26 Quotations and Quotation Marks A direct quotation gives a speaker’s exact words. Begin each quotation with a capital letter and enclose it in quotation marks. Use commas to set off words that introduce, interrupt, or follow a direct quotation.

27 Quotations and Quotation Marks Place the end punctuation or the comma that ends the quotation inside the quotation marks. “Are you going to the festival tonight?” I asked. “I will go,” he replied.

28 Quotations and Quotation Marks Do not begin the second part of an interrupted quotation with a capital letter. Set off the interrupting words with commas. “My baby is ill,” said the woman, “so I can’t attend.”

29 Quotations and Quotation Marks If the interrupted quotation is two complete sentences, use a period and a capital letter. “Look at that warrior,” I said. “He is brave.”

30 Quotations and Quotation Marks An indirect quotation is a quotation that is reworded instead of being quoted directly. It does not need quotation marks. Sara said she was going to the festival.

31 Quotations and Quotation Marks Quotations and Quotation Marks Is each sentence punctuated and capitalized correctly or incorrectly? “When you study Aztec history” said Mr. Dale, “you will learn about Montezuma.” incorrect “We burned the temple as a sign to the world,” boasted the warrior. correct

32 Quotations and Quotation Marks Quotations and Quotation Marks Is each sentence punctuated and capitalized correctly or incorrectly? The warrior shouted, “Round up the captives”! incorrect “I am an Eagle warrior,” he said, “And my brother is a Jaguar.”. incorrect

33 Quotations and Quotation Marks Quotations and Quotation Marks Is each sentence punctuated and capitalized correctly or incorrectly? “Put this gold in the treasury,” he ordered. “Montezuma will be pleased.” correct

34 Quotations and Quotation Marks Quotations and Quotation Marks Add quotation marks to each sentence as needed. Do not mark sentences that have no errors. The Spaniards have reached our shores! cried the young boy. “The Spaniards have reached our shores!” cried the young boy.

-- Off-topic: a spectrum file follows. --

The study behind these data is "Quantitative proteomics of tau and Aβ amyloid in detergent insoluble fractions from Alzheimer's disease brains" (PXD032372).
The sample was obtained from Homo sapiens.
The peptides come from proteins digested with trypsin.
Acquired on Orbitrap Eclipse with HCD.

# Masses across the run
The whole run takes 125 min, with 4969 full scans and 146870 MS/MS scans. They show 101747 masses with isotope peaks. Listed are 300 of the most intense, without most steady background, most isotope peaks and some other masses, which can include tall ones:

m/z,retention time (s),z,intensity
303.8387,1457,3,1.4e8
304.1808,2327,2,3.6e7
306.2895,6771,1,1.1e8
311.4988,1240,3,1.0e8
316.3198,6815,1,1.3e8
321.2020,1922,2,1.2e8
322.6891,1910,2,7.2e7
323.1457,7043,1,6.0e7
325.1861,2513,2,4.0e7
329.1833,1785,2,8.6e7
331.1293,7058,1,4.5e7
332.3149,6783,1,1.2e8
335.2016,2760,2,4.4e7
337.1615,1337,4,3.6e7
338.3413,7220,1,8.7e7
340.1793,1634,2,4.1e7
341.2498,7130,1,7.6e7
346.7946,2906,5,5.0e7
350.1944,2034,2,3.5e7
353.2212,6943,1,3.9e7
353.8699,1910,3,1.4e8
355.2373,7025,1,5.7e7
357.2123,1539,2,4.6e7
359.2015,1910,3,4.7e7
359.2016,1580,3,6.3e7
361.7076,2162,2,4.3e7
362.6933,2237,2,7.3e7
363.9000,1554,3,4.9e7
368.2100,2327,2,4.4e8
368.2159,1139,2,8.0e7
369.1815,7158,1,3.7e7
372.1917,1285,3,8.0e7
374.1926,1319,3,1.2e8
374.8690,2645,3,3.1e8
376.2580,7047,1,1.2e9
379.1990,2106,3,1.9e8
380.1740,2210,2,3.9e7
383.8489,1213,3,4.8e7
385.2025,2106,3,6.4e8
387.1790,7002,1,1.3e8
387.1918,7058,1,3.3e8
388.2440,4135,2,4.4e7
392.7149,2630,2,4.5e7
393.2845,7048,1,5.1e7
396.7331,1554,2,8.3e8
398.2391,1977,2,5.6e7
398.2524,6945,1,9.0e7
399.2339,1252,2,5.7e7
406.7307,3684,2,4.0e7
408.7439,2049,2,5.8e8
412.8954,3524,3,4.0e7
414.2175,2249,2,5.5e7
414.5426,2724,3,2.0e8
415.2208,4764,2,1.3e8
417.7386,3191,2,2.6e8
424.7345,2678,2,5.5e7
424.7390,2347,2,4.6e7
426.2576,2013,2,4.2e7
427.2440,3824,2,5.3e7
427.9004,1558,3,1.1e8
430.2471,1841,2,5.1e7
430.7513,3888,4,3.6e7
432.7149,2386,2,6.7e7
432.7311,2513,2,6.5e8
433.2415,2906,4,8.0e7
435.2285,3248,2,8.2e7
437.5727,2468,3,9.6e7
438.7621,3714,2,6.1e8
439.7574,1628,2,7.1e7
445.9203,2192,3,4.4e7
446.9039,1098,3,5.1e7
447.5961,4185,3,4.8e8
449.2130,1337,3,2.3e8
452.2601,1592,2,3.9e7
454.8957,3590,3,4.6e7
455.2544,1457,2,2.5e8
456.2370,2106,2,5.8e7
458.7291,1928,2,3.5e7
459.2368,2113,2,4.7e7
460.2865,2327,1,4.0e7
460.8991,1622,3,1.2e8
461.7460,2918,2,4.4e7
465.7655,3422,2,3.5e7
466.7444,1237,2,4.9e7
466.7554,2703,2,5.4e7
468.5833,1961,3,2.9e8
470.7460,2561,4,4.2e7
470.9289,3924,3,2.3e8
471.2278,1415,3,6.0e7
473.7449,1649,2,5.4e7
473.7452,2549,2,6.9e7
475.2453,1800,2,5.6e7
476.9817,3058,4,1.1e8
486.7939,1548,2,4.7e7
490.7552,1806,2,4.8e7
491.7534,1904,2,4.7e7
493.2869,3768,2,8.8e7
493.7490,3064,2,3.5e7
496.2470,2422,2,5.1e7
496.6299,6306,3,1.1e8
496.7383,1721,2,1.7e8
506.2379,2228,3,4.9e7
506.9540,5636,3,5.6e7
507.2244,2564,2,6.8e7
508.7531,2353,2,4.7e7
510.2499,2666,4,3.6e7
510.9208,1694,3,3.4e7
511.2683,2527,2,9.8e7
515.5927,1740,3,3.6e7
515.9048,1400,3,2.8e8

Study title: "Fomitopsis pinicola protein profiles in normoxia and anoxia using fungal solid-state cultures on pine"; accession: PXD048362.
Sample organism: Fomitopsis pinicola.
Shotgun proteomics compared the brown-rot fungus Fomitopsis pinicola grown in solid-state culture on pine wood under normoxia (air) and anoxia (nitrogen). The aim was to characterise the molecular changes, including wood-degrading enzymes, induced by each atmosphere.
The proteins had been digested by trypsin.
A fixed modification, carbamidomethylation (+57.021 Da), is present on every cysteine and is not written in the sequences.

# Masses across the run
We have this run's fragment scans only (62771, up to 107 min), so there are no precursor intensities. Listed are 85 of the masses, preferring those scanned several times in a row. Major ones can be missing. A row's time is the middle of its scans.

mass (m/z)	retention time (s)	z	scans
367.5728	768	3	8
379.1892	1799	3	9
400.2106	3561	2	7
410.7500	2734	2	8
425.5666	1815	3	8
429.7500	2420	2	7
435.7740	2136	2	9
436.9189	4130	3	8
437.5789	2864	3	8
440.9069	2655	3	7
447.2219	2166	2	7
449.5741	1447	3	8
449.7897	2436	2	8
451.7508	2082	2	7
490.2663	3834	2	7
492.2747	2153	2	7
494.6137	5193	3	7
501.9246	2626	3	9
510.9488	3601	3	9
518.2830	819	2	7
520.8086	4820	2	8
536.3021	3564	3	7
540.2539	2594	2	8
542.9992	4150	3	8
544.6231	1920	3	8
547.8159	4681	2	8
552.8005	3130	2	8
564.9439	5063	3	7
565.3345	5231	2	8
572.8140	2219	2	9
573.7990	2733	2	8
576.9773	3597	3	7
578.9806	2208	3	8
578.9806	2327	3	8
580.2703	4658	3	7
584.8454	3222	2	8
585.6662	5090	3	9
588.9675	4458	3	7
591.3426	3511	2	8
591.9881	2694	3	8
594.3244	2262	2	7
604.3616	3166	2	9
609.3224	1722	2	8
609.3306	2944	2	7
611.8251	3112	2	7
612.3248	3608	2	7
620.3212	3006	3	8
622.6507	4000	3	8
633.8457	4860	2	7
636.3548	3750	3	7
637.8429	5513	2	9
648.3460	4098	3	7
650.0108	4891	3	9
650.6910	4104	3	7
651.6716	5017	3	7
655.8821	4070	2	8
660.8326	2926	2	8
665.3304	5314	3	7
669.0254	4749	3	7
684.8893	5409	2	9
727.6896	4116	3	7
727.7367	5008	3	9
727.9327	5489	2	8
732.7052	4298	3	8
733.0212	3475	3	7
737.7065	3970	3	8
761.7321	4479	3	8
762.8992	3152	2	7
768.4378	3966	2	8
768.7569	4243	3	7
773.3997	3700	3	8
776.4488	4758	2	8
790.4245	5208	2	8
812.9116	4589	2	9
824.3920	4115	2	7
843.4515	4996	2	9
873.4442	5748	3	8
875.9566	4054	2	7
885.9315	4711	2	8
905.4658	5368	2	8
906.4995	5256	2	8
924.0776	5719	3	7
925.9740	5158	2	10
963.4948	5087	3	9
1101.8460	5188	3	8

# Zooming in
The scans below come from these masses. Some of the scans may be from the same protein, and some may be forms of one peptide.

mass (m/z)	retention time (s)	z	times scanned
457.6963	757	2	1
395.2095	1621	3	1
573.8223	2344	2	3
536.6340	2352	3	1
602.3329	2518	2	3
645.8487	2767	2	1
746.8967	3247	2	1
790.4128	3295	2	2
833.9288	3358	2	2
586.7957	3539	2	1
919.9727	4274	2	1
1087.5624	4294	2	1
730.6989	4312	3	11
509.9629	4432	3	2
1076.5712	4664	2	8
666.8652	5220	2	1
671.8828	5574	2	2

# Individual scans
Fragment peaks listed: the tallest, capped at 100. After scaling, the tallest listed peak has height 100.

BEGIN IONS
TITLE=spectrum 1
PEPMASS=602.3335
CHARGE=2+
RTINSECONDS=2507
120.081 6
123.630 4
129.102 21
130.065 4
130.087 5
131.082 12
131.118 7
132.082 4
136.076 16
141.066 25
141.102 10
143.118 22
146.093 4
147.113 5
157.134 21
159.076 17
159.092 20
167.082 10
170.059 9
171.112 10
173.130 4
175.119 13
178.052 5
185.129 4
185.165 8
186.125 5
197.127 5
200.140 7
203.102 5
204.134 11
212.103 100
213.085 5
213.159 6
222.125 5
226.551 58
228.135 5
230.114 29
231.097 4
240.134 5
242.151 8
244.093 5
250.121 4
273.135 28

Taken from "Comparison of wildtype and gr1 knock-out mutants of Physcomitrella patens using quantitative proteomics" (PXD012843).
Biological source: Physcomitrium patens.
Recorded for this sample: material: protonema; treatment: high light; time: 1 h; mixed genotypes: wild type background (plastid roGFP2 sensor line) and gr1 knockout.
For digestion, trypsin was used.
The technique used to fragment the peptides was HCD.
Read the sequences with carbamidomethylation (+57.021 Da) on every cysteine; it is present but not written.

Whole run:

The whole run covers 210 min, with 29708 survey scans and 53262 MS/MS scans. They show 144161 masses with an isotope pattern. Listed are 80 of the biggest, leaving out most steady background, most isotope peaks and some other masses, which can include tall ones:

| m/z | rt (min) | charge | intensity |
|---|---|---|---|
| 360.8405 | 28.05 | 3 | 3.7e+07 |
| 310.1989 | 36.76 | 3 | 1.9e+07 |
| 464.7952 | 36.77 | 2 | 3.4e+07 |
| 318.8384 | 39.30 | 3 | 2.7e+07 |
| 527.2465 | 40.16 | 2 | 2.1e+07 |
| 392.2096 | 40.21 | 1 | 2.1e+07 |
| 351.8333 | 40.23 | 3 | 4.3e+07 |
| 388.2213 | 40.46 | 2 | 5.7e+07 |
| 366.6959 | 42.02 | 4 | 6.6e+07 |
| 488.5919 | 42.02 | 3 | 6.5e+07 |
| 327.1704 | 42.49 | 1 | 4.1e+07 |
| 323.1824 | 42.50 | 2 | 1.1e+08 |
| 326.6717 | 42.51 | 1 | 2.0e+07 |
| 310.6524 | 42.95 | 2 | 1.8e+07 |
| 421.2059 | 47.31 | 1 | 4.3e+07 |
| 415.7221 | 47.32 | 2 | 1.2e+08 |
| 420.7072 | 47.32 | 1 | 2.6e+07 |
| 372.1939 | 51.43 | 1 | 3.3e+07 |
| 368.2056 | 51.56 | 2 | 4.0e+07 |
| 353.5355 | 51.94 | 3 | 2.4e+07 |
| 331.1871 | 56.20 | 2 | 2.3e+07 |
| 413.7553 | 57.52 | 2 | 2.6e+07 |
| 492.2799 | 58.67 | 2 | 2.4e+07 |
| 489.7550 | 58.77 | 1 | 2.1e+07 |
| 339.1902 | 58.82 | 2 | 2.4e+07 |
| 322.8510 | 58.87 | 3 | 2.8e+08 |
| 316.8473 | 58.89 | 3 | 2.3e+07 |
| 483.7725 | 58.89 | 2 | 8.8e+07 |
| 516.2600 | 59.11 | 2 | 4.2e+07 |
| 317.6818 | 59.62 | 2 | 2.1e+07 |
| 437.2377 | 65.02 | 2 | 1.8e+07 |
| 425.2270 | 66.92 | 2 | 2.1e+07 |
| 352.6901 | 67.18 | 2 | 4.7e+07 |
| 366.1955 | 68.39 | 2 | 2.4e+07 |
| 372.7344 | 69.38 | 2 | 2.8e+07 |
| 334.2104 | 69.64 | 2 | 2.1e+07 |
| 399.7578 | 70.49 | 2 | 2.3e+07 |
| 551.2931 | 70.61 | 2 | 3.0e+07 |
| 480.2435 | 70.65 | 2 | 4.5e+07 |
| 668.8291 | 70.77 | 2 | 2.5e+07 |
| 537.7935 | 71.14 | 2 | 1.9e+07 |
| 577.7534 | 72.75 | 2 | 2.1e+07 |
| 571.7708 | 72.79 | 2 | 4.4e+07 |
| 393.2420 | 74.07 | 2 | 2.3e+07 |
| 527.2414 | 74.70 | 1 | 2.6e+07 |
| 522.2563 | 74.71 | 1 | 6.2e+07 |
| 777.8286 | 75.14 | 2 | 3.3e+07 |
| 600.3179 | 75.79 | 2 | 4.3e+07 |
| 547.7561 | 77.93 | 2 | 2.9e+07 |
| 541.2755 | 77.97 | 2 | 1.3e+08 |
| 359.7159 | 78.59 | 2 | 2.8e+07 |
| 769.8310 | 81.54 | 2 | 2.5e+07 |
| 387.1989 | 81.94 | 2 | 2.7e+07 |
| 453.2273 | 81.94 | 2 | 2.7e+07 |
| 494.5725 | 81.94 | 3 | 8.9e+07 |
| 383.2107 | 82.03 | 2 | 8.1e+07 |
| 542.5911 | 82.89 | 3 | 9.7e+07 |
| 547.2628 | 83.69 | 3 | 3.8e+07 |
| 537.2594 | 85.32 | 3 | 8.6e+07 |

35 Quotations and Quotation Marks Quotations and Quotation Marks Add quotation marks to each sentence as needed. Do not mark sentences that have no errors. The Spaniards and our enemies have joined forces, he warned. We must beware. “The Spaniards and our enemies have joined forces,” he warned. “We must beware.”

36 Quotations and Quotation Marks Quotations and Quotation Marks Add quotation marks to each sentence as needed. Do not mark sentences that have no errors. He said the Spaniards burned their ships. No quotation marks are needed.

37 Quotations and Quotation Marks Quotations and Quotation Marks Add quotation marks to each sentence as needed. Do not mark sentences that have no errors. Because Montezuma is a weak leader, said the nobleman, we must choose another leader. “Because Montezuma is a weak leader,” said the nobleman, “we must choose another leader.”

38 Quotations and Quotation Marks Quotations and Quotation Marks Add quotation marks to each sentence as needed. Do not mark sentences that have no errors. This is an exciting part of Aztec history, said our teacher. Don’t you agree? “This is an exciting part of Aztec history,” said our teacher. “Don’t you agree?”

39 Spelling Words Word Endings –ice, -ise, -ize

40 memorize advertise service realize justice exercise recognize organize civilize apprentice supervise sacrifice sympathize enterprise minimize cowardice improvise paradise vocalize compromise immobilize hypnotize immunize merchandise pasteurize

41 Tuesday Question of the Day Why might the Aztecs have difficulty defeating the Spaniards?

42 Today we will learn about: Draw Conclusions Answer Questions Author’s Purpose Vocabulary Fluency: Choral Reading Grammar: Quotations and Quotation Marks Spelling: Word Endings –ice, -ise, -ize Social Studies: Aztec Calendar Culture

43 Vocabulary Strategy: Dictionary/Glossary Turn to Page

44 Aztec News Turn to Page

45 Fluency Choral Reading

46 Fluency: Choral Reading Turn to page 730, paragraphs 2-4. As I read, notice the triumphant tone of the reporter and the strong images of war that he evokes. We will practice as a class doing three choral readings.

47 Grammar Quotations and Quotation Marks